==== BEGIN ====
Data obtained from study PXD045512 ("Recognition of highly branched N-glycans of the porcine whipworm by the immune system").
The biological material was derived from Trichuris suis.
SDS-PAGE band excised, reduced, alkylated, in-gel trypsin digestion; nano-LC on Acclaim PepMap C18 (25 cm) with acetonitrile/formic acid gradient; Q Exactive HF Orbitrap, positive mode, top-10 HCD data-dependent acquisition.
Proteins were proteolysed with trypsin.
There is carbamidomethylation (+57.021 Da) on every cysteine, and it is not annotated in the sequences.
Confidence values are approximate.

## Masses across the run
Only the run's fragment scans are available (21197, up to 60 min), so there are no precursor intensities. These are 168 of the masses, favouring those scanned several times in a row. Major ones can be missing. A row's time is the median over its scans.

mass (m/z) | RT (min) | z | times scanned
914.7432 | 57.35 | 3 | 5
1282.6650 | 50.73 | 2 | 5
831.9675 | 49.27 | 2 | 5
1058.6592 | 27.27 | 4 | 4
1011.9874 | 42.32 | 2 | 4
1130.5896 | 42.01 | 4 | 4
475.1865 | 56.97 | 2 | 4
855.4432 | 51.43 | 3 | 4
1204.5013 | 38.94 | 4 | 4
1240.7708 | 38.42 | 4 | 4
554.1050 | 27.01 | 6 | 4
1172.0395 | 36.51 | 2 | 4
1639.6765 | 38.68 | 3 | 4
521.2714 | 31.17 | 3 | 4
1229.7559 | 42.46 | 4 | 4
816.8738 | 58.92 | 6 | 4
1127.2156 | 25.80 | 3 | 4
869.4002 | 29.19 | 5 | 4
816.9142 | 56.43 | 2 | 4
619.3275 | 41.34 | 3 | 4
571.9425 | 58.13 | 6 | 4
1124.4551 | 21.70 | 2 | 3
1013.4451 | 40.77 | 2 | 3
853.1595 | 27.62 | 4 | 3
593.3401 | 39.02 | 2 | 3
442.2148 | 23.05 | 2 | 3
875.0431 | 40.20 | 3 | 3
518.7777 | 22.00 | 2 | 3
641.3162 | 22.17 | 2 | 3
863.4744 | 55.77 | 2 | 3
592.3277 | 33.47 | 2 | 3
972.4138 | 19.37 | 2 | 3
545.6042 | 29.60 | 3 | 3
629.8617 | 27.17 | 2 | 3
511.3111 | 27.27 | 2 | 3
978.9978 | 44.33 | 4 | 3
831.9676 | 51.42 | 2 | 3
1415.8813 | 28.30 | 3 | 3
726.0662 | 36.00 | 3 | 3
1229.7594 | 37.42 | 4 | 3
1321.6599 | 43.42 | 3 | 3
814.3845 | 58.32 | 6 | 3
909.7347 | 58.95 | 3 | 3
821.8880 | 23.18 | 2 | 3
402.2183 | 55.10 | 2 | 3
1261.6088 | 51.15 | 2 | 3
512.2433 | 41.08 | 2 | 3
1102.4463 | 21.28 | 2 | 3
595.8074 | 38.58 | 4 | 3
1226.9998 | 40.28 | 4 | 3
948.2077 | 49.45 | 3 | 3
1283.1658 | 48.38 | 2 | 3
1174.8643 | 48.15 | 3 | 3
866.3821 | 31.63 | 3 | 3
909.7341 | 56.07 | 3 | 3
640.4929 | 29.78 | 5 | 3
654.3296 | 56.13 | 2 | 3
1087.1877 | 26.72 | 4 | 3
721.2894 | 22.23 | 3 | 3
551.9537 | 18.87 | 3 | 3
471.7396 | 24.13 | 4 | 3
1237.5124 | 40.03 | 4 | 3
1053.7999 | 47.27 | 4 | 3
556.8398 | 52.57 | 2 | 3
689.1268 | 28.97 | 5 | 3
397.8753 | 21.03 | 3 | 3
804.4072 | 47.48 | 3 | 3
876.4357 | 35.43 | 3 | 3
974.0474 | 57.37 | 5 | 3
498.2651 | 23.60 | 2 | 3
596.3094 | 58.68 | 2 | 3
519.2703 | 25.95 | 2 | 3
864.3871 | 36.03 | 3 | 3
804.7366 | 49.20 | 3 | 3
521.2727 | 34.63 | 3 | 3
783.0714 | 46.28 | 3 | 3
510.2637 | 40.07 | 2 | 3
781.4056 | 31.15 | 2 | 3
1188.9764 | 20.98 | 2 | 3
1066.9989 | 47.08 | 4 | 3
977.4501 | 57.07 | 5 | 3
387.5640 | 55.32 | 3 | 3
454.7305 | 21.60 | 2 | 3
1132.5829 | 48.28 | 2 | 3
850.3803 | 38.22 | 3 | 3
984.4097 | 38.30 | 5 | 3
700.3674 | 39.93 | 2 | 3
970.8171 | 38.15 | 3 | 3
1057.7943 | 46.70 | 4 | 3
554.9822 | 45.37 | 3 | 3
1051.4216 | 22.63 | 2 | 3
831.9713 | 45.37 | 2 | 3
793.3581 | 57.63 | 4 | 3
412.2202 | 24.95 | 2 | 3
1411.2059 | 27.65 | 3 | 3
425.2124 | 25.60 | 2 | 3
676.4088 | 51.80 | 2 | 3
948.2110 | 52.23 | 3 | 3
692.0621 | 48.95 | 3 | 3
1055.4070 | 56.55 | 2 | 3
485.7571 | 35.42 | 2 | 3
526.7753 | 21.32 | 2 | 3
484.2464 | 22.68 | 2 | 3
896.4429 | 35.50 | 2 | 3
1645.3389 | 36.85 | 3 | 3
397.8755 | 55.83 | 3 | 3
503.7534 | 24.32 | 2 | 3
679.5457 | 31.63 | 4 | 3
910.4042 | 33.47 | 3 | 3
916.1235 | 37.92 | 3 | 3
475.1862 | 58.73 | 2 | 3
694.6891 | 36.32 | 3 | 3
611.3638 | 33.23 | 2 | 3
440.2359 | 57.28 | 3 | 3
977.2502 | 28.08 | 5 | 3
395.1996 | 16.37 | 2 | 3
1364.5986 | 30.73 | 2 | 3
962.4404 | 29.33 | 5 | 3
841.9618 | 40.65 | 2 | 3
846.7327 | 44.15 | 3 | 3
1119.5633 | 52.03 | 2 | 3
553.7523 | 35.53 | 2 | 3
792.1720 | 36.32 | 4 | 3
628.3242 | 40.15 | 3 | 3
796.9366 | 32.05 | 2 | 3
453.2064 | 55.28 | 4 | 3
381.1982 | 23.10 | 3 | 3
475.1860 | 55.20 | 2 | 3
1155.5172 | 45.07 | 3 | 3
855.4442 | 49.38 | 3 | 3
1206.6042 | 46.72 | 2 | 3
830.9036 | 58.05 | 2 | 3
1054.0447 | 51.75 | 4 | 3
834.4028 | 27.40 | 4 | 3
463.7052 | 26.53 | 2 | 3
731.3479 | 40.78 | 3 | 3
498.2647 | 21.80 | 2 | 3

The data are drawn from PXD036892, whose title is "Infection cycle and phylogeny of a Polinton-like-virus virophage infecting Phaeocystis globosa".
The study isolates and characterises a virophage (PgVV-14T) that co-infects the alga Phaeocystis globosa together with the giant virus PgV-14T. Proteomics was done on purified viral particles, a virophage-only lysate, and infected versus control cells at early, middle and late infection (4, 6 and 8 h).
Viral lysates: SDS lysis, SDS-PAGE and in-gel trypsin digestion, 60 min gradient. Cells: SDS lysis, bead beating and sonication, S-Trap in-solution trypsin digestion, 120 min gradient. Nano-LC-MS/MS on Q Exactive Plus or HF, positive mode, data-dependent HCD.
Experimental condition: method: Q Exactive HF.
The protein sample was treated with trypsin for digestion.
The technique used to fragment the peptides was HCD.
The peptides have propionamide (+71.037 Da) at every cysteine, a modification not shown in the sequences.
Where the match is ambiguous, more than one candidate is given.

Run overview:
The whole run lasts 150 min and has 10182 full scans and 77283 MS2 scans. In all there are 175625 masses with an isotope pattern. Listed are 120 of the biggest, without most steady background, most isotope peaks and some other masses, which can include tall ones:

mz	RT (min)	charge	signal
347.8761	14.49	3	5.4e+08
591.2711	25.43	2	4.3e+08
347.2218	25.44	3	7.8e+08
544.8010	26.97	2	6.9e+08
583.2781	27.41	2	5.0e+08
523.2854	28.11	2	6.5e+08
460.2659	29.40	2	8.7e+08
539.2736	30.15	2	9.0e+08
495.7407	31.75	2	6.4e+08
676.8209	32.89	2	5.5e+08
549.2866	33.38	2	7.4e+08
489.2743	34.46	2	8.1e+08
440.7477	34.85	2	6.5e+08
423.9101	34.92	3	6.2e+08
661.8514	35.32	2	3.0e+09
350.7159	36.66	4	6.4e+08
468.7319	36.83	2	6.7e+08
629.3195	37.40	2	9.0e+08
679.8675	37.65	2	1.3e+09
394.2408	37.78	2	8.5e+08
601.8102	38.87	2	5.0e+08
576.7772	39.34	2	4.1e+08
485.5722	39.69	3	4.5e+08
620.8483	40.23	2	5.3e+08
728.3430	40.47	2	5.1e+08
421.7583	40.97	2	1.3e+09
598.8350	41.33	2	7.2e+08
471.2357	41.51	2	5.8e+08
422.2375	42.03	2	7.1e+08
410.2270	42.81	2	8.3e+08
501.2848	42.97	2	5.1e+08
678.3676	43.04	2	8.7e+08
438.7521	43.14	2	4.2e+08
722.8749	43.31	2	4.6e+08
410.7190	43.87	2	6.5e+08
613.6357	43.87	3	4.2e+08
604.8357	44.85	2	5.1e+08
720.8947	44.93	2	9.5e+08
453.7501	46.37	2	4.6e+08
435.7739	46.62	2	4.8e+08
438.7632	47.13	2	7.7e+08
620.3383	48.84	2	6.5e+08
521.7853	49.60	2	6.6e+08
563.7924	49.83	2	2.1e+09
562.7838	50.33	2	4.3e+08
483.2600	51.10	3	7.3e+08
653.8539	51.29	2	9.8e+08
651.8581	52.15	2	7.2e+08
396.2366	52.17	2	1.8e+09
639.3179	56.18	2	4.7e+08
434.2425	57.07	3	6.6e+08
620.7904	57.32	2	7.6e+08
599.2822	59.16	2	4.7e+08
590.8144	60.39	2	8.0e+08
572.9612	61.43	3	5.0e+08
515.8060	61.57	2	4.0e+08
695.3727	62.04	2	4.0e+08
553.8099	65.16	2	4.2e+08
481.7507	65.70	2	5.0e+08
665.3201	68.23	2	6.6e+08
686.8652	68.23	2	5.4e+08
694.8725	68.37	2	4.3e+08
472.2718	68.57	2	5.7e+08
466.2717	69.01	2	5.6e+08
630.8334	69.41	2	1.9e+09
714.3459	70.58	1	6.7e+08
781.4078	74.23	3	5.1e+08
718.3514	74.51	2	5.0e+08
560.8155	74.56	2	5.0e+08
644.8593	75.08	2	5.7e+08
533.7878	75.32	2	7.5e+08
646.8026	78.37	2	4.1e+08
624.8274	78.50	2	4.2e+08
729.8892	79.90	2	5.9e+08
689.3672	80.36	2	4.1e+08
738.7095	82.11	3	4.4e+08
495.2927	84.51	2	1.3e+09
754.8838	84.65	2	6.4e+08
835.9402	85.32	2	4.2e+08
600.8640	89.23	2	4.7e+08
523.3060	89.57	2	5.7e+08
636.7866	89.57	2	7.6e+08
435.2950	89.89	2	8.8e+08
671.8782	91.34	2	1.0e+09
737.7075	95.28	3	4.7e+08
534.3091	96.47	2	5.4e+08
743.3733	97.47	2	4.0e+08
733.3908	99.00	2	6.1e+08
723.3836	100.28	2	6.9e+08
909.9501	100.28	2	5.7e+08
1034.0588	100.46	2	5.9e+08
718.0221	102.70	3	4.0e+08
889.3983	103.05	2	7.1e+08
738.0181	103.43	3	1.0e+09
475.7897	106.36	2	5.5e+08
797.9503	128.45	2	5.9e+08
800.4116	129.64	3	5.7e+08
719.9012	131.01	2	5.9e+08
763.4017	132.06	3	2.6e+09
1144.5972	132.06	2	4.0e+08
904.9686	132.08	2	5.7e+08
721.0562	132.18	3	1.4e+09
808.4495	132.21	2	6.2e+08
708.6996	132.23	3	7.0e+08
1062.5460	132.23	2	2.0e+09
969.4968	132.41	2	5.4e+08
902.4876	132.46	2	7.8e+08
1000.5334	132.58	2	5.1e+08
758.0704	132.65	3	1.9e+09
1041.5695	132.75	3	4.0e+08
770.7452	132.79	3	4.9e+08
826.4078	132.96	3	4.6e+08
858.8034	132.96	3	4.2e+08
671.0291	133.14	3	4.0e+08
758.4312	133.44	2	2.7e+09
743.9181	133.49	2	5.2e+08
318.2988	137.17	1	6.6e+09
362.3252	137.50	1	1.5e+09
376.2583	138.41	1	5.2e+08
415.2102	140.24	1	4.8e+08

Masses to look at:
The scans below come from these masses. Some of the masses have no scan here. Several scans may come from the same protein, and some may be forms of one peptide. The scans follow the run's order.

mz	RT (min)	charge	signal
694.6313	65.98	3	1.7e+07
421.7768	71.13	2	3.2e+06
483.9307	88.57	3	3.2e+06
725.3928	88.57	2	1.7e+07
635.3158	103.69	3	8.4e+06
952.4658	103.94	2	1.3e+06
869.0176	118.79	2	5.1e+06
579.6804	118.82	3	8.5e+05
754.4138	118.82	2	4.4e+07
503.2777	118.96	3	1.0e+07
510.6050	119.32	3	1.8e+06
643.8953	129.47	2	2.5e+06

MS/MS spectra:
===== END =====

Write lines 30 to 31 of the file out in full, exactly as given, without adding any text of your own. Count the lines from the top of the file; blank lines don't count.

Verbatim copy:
571.9425 | 58.13 | 6 | 4
1124.4551 | 21.70 | 2 | 3